Huge Solar Spill In Arizona

orogenicman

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No wait...

Data Oil Trains Spill More Often But Pipelines Spill Bigger ThinkProgress

Which is safer: pipeline or rail?

The question’s been hot on bloggers’ minds since Monday, when a train carrying 3 million gallons of crude oil derailed and exploded in West Virginia. And it’s not a bad one to ask, considering recent political discussion has been dominated by a debate over whether a certain pipeline is in the national interest.

Many blogs, this one included, have pointed out that oil train disasters are on the rise. In 2014, oil trains in the U.S. spilled more often than any other recorded year. These accidents have happened as crude-by-rail shipments are soaring, increasing 40-fold since 2008. And compared to pipelines, rail incidents are occurring more frequently — according to U.S. Pipeline and Hazardous Materials Safety Administration (PHMSA) data, rail incidents outnumbered pipelines two to one over the period of 2004 to 2012.

A lot of people have used this data to argue that transporting oil via pipelines is safer than rail. And that’s true, if your idea of safety is defined by the frequency of accidents, regardless of how large the accidents are. If, however, you think massive releases of oil into the environment pose a greater risk to human health, than pipelines are the greater evil.

According to the same PHMSA dataset, compiled and analysed by the International Energy Agency, U.S. pipelines spilled three times as much crude oil as trains over that eight-year period, even though incidents happened much less frequently. And that eight-year period was dominated by large pipeline spill events, including one that saw 800,000 gallons of Canadian tar sands crude spill in and around the Kalamazoo River, and another 63,000 gallon pipeline spill into the Yellowstone River.

There are numerous other factors at play. When a pipeline bursts, it can be harder to contain than a leaking oil tanker — only a certain, contained amount can spill out of a single punctured rail car. A pipeline can just keep spilling until the operator shuts down the flow, and will usually continue to gush until it’s empty. Large oil spills pose major, long-term risks to human health and the environment. Three years after the Kalamazoo spill, for example, cleanup crews were still working to remove oil from the ground, and residents reported experiencing headaches, breathing problems, and nausea — not to mention a negative impact on business.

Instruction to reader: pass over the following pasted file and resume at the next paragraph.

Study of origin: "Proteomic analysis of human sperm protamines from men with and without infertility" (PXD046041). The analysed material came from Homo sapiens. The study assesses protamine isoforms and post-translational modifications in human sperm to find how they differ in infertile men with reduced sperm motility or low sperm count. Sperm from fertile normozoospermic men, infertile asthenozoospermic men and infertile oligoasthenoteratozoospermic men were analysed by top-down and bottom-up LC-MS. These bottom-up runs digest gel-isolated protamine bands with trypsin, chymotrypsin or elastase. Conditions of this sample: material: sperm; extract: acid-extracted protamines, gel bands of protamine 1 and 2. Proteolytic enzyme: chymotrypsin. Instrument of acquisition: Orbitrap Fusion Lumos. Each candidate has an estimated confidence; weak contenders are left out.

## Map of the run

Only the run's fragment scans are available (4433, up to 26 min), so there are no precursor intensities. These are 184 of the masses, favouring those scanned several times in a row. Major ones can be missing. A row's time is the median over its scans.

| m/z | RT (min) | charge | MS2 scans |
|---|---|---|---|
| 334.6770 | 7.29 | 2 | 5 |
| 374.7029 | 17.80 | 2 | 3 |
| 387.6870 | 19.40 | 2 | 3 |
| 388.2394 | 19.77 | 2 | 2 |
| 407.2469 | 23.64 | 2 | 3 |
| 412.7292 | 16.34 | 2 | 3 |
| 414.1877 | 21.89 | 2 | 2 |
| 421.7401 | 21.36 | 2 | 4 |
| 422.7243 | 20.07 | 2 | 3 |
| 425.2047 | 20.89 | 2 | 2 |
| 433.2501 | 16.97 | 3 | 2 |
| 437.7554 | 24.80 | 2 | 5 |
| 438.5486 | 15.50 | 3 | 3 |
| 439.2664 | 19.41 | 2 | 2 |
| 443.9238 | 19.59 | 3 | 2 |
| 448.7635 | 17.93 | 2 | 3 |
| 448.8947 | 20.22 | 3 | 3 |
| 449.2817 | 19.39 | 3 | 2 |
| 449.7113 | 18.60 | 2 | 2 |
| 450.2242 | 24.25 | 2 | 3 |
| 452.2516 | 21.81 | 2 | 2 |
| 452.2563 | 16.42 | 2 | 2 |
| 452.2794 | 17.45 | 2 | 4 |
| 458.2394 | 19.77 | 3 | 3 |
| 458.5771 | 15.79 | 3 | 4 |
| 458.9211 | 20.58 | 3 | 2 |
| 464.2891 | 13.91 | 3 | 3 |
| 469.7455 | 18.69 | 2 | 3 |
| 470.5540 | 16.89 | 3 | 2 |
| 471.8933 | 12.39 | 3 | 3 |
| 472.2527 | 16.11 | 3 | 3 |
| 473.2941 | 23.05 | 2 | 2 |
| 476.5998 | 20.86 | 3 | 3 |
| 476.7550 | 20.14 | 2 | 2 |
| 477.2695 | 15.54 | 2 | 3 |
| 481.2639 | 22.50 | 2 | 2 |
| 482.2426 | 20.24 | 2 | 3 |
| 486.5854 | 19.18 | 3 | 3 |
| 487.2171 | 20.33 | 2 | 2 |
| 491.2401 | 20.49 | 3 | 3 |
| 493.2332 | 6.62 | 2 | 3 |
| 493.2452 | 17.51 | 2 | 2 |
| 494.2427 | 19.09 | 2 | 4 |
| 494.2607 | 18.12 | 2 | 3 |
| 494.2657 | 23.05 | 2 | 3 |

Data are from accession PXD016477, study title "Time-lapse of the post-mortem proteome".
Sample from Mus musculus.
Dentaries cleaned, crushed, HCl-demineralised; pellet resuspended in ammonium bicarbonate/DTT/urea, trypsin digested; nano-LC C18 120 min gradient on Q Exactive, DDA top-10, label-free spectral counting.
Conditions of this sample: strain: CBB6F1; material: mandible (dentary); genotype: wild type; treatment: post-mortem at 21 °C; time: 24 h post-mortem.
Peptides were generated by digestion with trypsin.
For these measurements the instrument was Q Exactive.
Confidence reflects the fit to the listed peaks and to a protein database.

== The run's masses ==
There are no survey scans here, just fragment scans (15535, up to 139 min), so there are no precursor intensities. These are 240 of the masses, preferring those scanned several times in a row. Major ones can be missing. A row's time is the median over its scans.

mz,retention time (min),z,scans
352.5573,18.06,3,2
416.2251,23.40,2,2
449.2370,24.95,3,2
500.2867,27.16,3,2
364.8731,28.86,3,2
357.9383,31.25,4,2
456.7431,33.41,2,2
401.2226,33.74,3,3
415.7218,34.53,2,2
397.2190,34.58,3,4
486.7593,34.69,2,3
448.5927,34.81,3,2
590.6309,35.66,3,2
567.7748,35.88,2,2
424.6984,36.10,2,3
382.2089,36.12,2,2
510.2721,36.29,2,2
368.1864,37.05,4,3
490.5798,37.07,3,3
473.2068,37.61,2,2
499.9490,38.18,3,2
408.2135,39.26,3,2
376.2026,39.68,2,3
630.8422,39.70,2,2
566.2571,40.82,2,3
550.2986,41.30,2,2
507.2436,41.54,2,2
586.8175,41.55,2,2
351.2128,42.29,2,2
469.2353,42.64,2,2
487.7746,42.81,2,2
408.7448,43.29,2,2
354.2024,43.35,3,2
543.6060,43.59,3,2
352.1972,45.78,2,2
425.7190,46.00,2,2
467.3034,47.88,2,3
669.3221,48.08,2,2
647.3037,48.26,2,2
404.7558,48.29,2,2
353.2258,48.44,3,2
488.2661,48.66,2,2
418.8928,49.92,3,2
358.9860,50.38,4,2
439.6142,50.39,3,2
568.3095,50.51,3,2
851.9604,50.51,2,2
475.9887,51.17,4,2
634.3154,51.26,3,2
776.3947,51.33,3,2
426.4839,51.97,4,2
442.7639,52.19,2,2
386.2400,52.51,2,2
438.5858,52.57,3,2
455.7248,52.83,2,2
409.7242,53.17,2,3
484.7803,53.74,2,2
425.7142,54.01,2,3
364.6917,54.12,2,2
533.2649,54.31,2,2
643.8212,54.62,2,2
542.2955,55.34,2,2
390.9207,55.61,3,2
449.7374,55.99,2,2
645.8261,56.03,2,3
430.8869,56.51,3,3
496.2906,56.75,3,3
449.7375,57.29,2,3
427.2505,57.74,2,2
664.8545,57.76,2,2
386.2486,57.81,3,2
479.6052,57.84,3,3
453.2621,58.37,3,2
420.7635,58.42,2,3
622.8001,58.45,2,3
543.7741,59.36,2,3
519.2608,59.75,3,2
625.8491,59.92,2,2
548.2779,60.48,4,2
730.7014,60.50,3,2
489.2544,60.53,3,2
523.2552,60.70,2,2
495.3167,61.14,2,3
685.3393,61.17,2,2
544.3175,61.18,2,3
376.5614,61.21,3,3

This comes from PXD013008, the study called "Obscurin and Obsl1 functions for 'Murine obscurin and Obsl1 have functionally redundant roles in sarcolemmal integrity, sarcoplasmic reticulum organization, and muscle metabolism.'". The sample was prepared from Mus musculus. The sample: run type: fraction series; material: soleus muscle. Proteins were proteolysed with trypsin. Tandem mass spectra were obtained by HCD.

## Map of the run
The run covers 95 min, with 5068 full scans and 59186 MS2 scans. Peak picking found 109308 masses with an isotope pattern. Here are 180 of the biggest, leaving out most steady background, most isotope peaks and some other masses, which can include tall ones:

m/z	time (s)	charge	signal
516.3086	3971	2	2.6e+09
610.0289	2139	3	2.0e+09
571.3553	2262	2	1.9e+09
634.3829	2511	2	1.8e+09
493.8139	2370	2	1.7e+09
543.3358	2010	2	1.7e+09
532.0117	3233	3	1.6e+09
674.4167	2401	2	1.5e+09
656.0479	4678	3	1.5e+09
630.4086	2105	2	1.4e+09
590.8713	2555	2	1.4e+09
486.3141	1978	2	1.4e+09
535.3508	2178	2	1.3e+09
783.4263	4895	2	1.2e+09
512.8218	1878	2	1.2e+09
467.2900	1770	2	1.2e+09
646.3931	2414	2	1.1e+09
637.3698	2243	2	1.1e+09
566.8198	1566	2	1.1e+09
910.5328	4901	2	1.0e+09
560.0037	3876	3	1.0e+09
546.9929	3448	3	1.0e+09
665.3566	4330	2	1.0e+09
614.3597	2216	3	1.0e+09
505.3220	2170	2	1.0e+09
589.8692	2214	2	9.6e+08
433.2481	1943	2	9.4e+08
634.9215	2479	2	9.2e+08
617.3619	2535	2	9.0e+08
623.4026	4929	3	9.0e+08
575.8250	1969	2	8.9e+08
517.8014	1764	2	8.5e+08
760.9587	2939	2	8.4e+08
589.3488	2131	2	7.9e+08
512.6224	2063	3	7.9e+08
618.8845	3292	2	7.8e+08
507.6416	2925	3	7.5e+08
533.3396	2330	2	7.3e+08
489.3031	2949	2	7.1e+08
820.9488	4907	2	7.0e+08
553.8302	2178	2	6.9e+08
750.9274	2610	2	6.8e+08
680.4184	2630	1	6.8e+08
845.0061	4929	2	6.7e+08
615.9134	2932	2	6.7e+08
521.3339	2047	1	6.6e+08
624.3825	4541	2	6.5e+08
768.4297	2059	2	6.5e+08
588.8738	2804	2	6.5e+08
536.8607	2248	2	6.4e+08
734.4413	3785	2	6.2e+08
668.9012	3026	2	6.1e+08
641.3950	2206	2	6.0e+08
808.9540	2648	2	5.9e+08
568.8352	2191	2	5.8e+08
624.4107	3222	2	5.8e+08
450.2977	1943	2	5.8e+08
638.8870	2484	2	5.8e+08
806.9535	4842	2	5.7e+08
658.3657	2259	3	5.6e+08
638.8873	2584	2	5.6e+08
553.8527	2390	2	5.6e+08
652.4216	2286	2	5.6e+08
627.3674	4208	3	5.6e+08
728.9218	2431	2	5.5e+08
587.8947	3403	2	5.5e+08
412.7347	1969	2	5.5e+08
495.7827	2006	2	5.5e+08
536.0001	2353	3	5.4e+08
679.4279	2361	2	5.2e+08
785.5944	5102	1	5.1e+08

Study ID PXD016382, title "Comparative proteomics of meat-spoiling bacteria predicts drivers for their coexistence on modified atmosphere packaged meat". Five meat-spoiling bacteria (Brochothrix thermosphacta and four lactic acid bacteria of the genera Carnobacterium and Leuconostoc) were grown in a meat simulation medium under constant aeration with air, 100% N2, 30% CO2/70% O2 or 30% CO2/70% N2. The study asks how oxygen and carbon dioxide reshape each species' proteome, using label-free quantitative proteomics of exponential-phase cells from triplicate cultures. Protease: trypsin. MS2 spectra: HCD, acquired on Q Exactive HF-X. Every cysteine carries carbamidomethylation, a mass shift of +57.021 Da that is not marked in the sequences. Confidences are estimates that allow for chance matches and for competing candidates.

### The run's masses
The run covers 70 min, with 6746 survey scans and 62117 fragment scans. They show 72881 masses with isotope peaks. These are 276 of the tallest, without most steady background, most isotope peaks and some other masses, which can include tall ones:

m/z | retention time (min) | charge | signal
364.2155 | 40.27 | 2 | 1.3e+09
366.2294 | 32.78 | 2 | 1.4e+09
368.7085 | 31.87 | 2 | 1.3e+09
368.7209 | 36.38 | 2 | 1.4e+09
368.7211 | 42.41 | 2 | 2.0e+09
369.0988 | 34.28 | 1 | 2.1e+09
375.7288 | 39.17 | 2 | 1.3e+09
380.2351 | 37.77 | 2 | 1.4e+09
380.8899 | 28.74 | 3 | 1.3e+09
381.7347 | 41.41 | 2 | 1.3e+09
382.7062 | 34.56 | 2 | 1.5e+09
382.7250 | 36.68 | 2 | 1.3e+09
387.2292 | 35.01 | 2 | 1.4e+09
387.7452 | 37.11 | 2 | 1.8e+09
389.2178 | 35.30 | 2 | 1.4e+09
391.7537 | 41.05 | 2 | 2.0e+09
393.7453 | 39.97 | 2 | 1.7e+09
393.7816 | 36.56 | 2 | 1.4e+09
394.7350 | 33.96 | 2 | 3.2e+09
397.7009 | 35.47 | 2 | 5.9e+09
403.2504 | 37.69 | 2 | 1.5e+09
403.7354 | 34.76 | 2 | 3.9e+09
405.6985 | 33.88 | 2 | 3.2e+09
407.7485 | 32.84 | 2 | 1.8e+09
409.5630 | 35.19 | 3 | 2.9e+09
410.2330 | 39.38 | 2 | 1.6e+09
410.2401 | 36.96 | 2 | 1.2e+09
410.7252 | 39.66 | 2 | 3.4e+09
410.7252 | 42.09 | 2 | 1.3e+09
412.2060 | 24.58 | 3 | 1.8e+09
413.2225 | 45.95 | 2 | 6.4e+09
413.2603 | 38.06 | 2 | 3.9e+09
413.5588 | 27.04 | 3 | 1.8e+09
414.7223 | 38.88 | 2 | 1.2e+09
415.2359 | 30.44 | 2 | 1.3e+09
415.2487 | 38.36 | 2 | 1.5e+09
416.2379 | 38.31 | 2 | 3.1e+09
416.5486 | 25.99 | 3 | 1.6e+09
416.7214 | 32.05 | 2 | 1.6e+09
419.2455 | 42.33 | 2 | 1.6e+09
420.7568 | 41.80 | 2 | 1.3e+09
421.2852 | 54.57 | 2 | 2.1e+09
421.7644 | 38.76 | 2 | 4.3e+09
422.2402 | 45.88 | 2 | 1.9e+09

But when a rail car tips over while traveling at 40 to 50 miles per hour, it has a much larger chance of exploding. That’s a more immediate threat to human life if it happens in a populated area, not to mention the smoke and fumes that are released into the air from the open burning of hydrocarbons. Most infamously, the Lac-Mégantic rail disaster in 2013 killed 47 people. No one was killed by the West Virginia derailment on Monday, but one person was treated and released from the hospital for inhaling toxic fumes.

So there are two separate arguments to make. You could say that more-frequent rail accidents make crude-by-rail an inherently more dangerous game than pipelines, because locomotives travel at high speeds and are more likely to explode and kill people. Or you could also say that larger spills from pipelines are worse, because they’re tough to clean up and pose long-term risks to human and environmental health.

Or, you could choose a third argument: that both rail and pipelines pose serious risks to human health, and instead of forcing people to choose between two dangerous options, we should focus on improving the safety of both modes of transport while transitioning to inherently less dangerous sources of energy (such as solar and wind).
 

chikenwing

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So when do you think they will have a solar 18 wheeler,how big of a sail would-it take to get a train up and over the Rockies?
 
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orogenicman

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So when do you think they will have a solar 18 wheeler,how big of a sail would-it take to get a train up and over the Rockies?
Better idea is to get as many of the long haul 18 wheelers off the road as possible, and put their cargo on trains where they belong. Much more energy efficient, and the savings on road maintenance will be huge.
 

depotoo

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Arkansas Train Derailment and Explosion
In North Dakota oil train explosion a wake-up call Midwest Energy News
Explosion and oil spill after train derails in West Virginia - CNN.com
Disaster in Quebec Canada Toronto Star

So when do you think they will have a solar 18 wheeler,how big of a sail would-it take to get a train up and over the Rockies?